There are other symptoms and experiences that are sometimes associated with ADHD. These are often shared with other forms of neurodiversity and are therefore not as useful for diagnosis. However, they can better inform strategies to help people and their social development. This is why people sometimes refer to certain forms of neurodiversity as being cousins. Traditional clinical psychology often focuses on the negative aspects of ADHD that need treatment. There are also extremely positive aspects to the condition. ADHD can be beneficial in some contexts and can make life more challenging in other contexts. Signs and symptoms can sometimes include:
- blurting out inappropriate statements or ideas.
- Hyperfocus. ADHD doesn't mean people can't pay attention to things. They just have difficulty regulating their focus. Sometimes they can focus on an area very intensely. This can sometimes lead to rapid learning and the development of new skillsets, inventions, or works of art. However, it can also lead to people overworking and getting tired or forgetting to eat.
- Interupting others or speaks at inappropriate times.
- Difficulty throwing away things that aren't needed anymore.
- difficulty getting settled, or engaging in rest or a fun activity. This can make it difficult to get to sleep, even when exhausted.
- Being easily bored.
- Frequently daydreaming.
- Frequently late or early to events.
- Time blindness (having trouble keeping track of how much time has passed).
- Having trouble estimating how much time a task will take.
- Difficulty ranking value or importance. This can make it difficult to prioritise certain goals over others.
- Difficulty finishing a task once started.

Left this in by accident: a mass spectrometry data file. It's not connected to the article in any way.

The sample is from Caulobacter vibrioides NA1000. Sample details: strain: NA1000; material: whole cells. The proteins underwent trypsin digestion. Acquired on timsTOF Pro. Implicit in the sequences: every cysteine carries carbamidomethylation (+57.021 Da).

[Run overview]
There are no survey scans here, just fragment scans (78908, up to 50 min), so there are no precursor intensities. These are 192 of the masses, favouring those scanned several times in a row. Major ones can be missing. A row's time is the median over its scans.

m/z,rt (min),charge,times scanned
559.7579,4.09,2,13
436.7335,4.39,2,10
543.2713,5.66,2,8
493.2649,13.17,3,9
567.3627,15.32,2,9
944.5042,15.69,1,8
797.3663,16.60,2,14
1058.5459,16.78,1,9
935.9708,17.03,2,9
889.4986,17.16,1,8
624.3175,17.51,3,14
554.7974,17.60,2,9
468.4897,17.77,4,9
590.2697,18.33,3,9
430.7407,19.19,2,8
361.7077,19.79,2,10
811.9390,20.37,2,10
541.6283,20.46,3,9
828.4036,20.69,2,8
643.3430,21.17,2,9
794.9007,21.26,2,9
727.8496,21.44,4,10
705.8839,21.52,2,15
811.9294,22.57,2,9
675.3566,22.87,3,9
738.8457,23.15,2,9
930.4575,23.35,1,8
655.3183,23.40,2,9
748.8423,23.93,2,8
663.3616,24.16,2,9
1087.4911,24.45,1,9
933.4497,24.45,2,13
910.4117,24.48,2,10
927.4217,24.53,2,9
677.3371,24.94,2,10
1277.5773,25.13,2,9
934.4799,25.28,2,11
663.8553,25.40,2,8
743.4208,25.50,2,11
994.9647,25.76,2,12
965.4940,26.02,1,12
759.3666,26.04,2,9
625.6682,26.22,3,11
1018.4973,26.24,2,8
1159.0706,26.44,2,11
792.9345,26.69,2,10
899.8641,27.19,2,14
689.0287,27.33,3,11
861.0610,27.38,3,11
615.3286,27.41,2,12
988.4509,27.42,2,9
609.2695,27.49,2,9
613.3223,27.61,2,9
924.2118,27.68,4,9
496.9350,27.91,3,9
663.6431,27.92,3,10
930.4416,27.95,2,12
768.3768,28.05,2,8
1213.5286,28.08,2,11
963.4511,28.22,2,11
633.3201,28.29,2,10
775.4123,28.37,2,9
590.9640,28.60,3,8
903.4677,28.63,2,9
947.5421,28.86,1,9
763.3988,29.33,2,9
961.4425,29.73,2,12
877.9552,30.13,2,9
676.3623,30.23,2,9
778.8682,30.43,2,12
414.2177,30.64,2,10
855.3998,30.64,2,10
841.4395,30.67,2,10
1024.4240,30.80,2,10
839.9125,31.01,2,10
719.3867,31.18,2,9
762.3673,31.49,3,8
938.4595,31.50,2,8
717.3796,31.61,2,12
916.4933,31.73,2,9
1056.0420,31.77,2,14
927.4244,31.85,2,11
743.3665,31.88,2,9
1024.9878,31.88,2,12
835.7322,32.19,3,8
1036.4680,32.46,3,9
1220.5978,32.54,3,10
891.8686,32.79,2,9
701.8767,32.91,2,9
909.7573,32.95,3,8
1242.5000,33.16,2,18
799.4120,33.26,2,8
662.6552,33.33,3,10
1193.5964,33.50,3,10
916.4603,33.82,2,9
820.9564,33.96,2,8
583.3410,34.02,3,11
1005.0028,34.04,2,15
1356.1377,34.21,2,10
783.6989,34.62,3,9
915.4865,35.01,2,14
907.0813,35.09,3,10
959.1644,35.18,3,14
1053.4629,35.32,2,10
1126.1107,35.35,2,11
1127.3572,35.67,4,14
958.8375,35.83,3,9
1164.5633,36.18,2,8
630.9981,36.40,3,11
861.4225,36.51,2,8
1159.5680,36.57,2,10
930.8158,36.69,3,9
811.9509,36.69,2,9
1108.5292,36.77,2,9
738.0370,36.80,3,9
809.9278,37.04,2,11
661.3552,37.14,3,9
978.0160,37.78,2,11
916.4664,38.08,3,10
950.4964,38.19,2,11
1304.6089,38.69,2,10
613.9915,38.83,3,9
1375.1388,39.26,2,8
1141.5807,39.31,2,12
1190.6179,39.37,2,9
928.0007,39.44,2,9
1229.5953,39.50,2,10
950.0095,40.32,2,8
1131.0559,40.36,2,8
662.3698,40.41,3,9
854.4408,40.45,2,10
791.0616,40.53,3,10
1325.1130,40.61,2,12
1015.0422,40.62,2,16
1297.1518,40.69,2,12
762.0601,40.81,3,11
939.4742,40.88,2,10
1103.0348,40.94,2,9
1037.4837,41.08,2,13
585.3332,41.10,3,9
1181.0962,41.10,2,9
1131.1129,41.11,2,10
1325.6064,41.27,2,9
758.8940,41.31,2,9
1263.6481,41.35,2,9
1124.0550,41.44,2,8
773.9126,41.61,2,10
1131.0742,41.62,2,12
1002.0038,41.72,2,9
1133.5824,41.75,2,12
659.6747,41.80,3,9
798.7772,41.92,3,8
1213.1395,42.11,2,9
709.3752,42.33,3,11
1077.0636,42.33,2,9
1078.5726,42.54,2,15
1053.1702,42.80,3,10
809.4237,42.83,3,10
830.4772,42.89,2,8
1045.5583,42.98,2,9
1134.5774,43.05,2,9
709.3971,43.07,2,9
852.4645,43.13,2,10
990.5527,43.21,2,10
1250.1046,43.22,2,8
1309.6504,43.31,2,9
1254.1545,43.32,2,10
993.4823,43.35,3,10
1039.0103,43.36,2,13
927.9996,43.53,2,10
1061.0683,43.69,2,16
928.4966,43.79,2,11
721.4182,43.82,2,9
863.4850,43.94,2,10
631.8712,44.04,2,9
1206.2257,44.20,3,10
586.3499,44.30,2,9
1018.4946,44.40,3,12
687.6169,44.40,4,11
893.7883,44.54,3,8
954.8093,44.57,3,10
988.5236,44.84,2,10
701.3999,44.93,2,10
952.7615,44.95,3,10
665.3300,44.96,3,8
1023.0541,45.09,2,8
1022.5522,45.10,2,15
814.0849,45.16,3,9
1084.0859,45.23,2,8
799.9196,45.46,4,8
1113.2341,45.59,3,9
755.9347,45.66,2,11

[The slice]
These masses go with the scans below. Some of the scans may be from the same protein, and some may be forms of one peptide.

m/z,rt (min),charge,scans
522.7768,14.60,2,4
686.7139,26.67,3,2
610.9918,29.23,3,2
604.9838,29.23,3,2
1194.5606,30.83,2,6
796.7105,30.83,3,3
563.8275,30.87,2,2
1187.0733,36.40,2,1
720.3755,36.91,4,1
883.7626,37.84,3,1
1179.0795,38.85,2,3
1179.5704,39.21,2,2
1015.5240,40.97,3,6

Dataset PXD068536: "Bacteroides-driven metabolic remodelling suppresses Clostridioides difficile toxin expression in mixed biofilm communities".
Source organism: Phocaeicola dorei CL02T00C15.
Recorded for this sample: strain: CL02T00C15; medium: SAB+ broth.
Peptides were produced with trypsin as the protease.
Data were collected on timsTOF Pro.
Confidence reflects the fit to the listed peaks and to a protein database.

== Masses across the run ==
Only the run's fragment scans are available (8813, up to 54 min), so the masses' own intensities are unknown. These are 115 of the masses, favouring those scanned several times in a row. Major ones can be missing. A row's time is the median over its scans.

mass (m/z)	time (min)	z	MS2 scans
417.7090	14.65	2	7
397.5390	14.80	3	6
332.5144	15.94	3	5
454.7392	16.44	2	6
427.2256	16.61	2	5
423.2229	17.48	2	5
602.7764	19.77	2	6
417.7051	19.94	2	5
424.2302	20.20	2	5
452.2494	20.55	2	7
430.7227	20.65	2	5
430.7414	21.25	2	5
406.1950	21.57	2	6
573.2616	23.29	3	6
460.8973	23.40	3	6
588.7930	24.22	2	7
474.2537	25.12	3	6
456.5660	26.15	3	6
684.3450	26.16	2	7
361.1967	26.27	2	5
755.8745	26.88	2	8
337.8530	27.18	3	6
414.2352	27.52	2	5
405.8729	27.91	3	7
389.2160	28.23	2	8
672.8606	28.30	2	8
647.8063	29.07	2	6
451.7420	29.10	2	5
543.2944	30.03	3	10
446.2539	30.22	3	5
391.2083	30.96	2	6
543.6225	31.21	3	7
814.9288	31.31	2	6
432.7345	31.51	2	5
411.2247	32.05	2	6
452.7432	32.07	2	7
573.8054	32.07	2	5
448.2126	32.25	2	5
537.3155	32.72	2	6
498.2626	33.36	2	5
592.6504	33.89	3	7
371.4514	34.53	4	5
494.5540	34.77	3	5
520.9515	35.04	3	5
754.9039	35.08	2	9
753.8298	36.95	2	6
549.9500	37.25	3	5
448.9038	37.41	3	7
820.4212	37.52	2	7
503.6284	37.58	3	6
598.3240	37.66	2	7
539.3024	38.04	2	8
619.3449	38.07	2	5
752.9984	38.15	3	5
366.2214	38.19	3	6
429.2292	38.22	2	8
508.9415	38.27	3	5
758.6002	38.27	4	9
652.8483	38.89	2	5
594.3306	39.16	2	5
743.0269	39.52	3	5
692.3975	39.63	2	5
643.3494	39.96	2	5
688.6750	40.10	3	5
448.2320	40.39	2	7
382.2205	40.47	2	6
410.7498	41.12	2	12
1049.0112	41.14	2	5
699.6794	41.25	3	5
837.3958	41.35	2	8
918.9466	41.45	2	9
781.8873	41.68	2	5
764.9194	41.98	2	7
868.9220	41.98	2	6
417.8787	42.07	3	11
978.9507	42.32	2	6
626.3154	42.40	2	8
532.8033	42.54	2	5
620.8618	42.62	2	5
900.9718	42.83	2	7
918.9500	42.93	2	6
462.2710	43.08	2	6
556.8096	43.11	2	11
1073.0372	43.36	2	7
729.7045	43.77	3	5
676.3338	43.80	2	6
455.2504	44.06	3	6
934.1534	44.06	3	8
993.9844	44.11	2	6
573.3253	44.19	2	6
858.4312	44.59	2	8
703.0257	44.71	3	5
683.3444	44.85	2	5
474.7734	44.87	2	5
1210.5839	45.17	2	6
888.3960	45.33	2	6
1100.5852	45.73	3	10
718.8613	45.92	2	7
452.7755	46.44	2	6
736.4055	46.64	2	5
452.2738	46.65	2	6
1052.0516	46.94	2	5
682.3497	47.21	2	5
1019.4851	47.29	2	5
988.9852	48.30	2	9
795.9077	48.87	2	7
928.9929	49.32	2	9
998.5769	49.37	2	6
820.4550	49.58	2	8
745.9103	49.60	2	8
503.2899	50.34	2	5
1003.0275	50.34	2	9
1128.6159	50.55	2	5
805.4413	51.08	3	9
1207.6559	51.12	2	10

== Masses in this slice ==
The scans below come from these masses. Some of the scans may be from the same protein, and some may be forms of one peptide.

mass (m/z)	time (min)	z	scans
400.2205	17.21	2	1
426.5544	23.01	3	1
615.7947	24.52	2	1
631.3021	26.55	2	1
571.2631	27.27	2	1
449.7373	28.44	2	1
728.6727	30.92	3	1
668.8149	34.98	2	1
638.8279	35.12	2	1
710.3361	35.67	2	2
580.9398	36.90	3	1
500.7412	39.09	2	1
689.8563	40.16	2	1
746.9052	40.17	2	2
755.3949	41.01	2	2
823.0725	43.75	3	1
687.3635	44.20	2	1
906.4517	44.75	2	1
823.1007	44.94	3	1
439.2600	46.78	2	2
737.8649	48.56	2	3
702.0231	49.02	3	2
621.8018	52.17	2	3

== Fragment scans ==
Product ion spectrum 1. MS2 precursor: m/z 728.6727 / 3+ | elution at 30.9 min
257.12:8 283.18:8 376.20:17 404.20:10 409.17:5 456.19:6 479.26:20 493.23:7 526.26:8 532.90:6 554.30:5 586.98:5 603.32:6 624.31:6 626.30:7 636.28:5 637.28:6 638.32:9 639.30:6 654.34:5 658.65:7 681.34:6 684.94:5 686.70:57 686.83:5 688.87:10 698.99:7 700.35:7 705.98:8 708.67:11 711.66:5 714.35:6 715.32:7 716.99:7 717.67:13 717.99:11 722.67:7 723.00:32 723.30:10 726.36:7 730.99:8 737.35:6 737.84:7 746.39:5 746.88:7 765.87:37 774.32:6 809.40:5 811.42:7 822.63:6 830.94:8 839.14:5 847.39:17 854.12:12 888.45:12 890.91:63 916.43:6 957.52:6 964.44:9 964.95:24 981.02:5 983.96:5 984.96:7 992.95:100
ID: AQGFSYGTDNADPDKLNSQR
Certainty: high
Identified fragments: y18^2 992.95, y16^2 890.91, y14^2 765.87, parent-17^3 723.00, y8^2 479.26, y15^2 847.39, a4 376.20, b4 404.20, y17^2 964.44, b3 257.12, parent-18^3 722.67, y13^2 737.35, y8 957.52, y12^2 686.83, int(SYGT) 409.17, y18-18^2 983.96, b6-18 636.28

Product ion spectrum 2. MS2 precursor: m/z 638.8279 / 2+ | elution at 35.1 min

- Difficulty starting a project.
- Repeatedly misplacing important objects e.g., car keys.
- Doing well on complicated topics but making mistakes on simple low stress issues.
- Experiencing more accidents.
- Impulsive eating or sensitivity to certain textures.
- Easily overwhelmed in busy or loud environments.
- Focusing more on negative feedback.
- Rejection sensitivity dysphoria: People with ADHD can sometimes have emotional or sensitive reaction to criticism.
- Sometimes people can feel shame when they have trouble remembering to do something, or when struggling to do something.
- Biting nails or fidgeting.
- The ADHD walk or posture sway whereby people sway more to maintain balance. In some case people just like the feeling of movement and don't need it for balance.
- Infodumping or talking about a topic of passion at length.
- Jumping back and forth between tasks e.g., reading several different books at the same time.
- Doing a project in a non-sequential order e.g., writing the middle of an essay first, then part of the start, then the end, then the rest of the start.
- Spot patterns or notice things others have missed. This can give people excellent intuition or predictive capabilities in certain situations.
When reading about neurodiversity it's important to be aware that there can be differences between adults and children. A lot of research is based on children and not adult experiences. Literature about children should not always be genralised to adults. Adults with ADHD often learn to mask many or all of their symptoms (some of, or all of the time when in company). This can be exhausting and their effort can go underappreciated.
When neurodiverse people make an effort to accomodate others, it's only fair that neurotypicals should do the same. Many of the problems associated with ADHD are actually because of the way society responds to it. Example mistakes neurotypical populations sometimes make include: